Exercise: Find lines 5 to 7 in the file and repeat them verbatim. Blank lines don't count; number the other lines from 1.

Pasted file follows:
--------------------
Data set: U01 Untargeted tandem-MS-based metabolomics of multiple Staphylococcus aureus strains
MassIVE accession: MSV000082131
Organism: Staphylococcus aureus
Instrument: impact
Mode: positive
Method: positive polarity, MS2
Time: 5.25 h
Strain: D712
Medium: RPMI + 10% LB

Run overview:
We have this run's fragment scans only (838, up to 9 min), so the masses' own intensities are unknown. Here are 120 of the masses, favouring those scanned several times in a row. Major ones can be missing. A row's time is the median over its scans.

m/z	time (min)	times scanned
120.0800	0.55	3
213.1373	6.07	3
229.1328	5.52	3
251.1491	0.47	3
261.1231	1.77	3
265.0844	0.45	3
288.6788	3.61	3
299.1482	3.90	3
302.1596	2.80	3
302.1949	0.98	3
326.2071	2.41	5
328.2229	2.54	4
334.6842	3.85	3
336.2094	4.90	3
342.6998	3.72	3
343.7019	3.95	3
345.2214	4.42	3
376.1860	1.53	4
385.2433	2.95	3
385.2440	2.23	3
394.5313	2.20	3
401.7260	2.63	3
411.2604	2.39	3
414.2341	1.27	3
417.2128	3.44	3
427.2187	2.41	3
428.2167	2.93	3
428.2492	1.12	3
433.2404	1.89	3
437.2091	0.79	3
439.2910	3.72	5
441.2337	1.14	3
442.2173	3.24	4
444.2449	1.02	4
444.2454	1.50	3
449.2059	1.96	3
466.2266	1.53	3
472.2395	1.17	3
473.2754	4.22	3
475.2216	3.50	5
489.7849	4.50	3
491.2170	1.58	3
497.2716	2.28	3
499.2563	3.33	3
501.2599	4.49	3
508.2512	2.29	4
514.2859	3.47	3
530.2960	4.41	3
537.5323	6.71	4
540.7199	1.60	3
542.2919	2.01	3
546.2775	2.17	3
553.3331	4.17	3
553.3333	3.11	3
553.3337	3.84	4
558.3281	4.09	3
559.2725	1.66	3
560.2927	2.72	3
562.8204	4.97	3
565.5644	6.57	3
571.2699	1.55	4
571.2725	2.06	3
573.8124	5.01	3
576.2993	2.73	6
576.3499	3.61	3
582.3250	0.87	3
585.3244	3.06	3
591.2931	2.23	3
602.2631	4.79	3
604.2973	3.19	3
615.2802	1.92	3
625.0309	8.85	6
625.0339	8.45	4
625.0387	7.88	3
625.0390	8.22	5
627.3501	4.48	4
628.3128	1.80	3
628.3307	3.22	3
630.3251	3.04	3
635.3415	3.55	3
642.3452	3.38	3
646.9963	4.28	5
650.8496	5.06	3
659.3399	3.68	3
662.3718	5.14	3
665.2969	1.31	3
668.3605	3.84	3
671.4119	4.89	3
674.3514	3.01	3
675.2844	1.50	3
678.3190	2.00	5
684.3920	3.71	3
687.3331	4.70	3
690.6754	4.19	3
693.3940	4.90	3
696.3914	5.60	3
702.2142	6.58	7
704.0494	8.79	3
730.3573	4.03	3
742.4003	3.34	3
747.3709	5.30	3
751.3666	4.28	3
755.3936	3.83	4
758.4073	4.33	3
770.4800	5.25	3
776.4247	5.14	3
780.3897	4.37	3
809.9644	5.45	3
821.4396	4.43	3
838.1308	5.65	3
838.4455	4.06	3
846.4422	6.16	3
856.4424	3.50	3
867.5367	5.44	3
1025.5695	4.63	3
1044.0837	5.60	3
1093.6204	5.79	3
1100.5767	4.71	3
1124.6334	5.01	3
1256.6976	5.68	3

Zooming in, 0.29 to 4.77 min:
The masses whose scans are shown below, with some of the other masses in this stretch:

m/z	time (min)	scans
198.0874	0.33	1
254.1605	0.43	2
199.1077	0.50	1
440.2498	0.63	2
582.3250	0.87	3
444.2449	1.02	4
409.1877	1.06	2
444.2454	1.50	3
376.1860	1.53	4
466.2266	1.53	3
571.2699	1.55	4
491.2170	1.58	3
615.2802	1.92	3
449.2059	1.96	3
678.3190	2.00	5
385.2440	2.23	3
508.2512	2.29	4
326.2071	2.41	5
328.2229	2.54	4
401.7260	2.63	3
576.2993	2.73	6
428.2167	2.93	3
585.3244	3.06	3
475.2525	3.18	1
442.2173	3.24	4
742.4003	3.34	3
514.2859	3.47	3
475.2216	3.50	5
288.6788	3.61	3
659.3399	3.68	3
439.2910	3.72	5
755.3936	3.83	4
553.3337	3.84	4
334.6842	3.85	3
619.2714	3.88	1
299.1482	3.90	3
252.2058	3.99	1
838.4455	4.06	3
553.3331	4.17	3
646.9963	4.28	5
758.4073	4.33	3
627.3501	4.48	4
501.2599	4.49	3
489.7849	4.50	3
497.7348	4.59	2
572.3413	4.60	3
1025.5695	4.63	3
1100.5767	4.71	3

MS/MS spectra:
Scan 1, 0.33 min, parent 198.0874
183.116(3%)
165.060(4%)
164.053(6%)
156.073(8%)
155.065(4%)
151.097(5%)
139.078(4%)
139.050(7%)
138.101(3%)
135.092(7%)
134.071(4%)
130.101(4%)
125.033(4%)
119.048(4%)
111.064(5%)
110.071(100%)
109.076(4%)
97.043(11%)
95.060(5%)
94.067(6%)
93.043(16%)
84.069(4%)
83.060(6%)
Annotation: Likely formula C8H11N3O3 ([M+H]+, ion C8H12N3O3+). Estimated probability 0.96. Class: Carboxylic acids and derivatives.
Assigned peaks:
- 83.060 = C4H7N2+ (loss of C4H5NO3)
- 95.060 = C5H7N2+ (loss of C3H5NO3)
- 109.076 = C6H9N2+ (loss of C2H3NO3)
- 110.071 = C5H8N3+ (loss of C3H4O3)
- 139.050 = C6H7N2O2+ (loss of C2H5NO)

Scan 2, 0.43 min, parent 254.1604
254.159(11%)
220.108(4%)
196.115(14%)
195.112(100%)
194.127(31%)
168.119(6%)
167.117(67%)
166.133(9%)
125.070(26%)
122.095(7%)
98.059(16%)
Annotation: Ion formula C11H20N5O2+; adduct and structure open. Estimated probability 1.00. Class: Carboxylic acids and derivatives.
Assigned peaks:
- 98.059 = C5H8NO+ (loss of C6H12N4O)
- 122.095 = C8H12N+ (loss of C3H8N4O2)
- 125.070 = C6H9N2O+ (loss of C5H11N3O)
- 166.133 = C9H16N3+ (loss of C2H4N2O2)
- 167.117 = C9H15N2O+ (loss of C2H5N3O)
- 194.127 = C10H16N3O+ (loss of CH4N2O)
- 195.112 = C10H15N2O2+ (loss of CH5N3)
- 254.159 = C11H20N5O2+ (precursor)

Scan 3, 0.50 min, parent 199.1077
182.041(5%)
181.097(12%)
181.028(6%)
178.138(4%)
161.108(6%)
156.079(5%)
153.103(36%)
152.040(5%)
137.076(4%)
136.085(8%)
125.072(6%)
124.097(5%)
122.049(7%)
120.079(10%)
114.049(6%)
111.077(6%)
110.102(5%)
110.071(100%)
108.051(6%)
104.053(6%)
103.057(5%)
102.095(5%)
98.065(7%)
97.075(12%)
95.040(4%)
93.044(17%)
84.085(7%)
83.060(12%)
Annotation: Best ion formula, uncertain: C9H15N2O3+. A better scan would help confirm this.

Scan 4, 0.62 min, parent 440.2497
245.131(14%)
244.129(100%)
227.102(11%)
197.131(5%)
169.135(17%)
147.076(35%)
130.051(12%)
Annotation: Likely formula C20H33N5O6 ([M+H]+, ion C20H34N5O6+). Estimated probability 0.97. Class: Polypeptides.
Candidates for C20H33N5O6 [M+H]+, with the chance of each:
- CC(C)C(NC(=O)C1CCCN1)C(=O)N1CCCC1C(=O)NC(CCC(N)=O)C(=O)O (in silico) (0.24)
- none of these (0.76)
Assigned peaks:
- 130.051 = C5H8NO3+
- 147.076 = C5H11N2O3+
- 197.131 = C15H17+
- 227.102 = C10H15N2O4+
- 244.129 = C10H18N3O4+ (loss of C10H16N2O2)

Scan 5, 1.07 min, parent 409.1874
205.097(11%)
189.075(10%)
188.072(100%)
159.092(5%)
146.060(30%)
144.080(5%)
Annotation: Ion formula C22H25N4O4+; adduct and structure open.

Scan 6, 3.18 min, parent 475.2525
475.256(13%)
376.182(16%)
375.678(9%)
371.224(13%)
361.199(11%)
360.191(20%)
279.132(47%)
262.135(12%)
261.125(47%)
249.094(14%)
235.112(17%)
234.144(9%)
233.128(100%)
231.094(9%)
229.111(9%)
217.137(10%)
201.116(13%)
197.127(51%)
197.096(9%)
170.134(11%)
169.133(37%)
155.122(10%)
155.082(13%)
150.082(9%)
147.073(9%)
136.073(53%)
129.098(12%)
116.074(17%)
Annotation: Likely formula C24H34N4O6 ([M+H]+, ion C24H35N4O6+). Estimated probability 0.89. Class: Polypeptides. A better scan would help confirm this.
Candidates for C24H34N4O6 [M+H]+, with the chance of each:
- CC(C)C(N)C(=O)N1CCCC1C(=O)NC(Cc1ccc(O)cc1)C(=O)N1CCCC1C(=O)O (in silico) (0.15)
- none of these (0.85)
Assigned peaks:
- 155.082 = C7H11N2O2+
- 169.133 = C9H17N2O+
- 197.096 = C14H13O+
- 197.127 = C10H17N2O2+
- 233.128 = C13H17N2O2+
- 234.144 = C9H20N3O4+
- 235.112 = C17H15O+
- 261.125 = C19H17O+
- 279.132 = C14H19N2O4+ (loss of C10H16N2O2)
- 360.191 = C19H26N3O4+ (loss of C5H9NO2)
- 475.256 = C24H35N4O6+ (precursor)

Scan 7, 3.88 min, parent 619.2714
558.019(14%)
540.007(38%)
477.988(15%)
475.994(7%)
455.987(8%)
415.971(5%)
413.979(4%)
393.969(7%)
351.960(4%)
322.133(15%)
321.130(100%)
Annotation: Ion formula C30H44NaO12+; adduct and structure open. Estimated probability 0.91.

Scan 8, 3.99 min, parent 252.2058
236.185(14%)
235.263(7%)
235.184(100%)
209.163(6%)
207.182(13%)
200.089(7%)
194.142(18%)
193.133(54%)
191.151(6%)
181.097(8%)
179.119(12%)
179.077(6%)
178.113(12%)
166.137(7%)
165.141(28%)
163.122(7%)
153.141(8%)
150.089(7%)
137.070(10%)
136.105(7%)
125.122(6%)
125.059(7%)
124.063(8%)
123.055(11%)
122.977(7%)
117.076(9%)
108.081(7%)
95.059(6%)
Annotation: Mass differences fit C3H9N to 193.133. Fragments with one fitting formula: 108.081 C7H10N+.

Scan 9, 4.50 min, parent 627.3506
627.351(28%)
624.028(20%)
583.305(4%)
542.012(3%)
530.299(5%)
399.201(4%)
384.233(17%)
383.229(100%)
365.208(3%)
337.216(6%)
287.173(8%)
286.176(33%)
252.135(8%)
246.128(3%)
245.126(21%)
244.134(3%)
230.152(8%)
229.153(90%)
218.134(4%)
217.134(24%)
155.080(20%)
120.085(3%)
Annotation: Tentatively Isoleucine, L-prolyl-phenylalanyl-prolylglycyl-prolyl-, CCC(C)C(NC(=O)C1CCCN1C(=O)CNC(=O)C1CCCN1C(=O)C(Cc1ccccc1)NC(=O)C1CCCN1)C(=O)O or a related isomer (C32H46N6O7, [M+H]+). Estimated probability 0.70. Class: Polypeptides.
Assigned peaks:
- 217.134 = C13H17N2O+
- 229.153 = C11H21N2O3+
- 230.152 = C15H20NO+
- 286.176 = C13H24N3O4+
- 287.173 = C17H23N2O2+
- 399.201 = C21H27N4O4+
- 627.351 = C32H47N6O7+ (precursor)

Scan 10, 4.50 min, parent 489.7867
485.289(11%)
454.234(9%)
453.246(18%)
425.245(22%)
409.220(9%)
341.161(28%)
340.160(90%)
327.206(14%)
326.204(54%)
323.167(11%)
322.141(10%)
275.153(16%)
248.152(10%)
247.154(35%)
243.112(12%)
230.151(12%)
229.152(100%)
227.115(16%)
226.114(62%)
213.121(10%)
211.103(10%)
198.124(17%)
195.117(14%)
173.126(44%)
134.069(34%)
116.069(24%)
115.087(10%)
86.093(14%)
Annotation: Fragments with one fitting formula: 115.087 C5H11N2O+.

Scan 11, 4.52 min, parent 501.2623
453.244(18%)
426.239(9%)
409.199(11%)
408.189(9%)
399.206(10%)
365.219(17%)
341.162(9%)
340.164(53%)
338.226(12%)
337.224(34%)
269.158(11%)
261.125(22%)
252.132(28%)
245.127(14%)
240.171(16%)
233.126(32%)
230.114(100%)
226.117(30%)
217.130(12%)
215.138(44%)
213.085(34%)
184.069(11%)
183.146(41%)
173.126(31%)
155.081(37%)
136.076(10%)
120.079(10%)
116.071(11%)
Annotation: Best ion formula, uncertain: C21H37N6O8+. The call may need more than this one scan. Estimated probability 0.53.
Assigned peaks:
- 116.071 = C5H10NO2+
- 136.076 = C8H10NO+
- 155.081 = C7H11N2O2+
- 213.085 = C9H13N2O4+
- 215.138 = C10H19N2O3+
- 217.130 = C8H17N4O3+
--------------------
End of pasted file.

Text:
Mode: positive
Method: positive polarity, MS2
Time: 5.25 h